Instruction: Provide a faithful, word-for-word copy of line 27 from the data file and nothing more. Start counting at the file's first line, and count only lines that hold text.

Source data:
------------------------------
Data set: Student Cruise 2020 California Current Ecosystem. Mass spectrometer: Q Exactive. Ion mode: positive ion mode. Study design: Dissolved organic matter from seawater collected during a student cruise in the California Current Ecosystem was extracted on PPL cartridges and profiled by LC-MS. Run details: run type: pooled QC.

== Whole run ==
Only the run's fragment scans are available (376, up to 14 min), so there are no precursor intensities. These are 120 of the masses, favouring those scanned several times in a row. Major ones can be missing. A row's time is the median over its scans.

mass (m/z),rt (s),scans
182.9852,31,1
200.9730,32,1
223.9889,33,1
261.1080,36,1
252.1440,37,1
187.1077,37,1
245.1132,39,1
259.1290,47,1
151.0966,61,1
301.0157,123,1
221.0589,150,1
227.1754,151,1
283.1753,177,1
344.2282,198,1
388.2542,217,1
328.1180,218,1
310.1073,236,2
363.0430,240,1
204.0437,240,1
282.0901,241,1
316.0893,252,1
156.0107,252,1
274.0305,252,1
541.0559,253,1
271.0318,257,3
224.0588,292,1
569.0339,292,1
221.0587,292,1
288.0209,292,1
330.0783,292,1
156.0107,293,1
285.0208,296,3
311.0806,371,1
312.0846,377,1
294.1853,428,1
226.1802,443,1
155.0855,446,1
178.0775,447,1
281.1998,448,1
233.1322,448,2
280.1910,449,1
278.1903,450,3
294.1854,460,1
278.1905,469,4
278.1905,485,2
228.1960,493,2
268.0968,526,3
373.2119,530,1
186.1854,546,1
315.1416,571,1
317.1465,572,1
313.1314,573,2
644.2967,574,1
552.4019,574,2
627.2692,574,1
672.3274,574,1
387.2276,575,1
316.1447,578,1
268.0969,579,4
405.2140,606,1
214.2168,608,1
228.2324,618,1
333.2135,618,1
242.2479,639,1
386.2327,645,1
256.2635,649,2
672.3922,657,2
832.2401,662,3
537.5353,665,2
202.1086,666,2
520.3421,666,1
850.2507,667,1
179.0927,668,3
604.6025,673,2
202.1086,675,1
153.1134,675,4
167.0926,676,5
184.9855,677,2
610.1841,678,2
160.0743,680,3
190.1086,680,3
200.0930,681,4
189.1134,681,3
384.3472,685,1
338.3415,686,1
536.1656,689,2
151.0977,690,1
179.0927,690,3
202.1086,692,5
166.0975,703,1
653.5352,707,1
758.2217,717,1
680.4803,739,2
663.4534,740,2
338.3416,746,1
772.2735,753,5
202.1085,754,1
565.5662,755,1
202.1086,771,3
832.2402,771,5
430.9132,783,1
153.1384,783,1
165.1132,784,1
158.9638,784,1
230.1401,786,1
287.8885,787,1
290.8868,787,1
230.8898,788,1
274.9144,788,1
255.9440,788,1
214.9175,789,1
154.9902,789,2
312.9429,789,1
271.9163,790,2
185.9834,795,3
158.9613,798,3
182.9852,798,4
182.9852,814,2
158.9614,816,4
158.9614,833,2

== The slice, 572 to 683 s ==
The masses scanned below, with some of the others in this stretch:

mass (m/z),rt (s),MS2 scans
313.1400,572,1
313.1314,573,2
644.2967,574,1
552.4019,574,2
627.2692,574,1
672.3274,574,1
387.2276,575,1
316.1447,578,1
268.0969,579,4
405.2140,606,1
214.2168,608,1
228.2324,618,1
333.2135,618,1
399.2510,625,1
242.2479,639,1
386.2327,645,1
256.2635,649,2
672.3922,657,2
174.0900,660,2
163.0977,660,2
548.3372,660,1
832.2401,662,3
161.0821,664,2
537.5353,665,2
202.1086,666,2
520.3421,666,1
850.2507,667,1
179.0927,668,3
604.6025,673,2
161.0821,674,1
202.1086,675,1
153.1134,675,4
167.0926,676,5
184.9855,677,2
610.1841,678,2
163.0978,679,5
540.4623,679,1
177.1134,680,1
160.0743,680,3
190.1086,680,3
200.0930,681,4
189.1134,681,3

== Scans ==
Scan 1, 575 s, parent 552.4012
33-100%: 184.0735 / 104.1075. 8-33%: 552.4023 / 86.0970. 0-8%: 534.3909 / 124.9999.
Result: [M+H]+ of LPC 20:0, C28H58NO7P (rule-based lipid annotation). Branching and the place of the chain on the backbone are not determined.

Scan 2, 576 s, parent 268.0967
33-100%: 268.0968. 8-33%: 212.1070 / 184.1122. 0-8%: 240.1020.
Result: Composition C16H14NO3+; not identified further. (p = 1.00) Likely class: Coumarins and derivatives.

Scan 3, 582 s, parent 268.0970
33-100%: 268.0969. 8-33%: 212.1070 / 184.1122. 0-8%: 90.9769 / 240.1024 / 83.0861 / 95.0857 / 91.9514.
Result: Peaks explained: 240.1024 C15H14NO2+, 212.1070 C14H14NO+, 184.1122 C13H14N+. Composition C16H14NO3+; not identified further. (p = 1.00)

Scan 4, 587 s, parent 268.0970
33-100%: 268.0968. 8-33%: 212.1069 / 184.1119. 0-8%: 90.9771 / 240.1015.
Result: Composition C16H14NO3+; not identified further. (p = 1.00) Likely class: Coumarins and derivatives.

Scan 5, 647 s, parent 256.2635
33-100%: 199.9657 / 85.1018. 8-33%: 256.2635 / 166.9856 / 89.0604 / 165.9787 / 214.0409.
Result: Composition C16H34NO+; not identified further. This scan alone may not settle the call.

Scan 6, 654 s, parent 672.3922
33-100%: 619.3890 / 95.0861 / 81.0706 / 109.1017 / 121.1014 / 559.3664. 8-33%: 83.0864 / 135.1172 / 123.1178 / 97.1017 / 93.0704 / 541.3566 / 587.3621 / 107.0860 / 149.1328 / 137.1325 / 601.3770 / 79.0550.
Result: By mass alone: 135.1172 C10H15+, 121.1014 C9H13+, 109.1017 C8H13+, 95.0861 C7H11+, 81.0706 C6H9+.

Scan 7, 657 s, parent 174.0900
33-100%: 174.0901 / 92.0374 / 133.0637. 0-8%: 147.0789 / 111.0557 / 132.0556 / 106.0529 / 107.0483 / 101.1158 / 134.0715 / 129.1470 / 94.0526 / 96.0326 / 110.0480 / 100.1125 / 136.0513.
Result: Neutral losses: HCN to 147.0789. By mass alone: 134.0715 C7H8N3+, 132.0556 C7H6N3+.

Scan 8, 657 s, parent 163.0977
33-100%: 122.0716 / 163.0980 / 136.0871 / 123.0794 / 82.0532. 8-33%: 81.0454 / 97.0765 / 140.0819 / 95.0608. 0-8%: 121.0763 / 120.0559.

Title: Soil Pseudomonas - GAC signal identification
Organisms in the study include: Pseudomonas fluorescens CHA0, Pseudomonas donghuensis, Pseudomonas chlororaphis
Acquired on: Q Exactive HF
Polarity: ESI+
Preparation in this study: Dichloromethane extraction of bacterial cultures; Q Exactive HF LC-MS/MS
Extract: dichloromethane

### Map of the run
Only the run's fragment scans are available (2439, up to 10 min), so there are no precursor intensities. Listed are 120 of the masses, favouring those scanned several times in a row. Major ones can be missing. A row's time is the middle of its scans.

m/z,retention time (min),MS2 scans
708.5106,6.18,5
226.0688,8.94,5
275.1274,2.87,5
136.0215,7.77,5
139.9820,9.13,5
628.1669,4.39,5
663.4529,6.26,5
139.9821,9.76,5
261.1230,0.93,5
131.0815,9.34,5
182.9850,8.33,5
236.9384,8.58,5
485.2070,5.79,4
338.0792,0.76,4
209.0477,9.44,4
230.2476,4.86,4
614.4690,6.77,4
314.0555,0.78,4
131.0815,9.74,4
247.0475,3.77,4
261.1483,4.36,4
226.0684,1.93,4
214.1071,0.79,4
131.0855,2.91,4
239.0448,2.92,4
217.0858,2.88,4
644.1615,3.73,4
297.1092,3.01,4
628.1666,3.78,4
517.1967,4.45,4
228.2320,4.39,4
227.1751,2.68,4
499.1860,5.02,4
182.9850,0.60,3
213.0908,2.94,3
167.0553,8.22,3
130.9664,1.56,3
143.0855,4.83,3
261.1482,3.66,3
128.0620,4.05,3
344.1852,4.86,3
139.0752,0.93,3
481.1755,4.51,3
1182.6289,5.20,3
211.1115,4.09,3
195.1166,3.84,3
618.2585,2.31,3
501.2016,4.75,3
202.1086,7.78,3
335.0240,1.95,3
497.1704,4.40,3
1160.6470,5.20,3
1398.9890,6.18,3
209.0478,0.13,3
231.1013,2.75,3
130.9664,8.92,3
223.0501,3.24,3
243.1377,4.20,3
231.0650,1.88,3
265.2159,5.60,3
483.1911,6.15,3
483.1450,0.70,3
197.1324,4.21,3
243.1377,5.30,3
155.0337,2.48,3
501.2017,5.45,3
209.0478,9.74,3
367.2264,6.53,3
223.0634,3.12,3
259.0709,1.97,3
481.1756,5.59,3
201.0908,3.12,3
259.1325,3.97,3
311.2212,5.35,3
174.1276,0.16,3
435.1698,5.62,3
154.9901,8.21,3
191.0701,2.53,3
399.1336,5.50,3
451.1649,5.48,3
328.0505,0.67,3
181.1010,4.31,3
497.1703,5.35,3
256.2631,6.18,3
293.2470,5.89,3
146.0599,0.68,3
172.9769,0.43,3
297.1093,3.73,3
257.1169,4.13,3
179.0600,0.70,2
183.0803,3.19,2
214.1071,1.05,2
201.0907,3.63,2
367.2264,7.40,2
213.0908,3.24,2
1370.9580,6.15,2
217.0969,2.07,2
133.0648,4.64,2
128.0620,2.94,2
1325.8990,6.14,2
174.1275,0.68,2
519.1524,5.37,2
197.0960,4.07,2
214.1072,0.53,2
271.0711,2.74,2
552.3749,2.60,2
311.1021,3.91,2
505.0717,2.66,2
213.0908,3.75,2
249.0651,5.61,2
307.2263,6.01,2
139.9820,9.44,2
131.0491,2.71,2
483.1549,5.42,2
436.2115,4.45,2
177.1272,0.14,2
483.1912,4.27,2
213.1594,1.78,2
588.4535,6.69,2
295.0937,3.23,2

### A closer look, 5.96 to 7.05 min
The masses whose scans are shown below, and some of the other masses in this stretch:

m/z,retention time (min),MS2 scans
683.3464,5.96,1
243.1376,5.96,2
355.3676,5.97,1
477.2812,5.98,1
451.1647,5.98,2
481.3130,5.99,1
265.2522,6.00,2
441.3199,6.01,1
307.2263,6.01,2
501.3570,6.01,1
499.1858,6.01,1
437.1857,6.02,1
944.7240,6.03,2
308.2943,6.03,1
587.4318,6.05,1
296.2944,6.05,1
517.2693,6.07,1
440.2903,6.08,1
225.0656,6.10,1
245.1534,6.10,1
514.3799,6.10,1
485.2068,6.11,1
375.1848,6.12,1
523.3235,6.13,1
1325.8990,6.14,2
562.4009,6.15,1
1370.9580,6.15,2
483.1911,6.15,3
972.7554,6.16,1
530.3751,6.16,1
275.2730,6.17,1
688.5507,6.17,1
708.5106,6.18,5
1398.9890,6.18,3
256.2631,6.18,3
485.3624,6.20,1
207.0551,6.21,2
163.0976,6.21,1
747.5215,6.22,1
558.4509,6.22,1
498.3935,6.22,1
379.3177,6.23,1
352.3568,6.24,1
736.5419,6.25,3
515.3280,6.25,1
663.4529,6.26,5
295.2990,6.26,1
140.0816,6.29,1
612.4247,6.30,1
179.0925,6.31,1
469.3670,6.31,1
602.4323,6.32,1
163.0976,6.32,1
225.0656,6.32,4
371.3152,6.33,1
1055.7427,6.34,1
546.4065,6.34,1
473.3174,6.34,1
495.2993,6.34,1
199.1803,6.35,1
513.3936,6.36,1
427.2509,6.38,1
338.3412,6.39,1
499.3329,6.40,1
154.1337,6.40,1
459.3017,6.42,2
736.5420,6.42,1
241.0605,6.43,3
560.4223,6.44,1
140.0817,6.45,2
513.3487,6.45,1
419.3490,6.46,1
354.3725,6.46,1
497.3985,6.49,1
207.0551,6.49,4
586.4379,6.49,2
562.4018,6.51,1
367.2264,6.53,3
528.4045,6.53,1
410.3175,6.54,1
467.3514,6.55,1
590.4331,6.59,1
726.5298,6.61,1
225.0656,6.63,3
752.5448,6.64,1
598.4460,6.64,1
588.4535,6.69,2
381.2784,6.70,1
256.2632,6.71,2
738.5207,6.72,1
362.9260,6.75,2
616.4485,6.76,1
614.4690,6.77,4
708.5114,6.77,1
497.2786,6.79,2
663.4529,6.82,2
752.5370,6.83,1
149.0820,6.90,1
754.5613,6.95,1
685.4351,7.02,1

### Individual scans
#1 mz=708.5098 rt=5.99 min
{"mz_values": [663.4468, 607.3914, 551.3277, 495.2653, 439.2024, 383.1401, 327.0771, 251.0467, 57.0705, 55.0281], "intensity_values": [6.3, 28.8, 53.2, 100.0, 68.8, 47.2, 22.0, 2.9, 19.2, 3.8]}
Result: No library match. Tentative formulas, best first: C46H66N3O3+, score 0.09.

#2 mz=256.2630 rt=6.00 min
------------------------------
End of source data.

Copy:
274.0305,252,1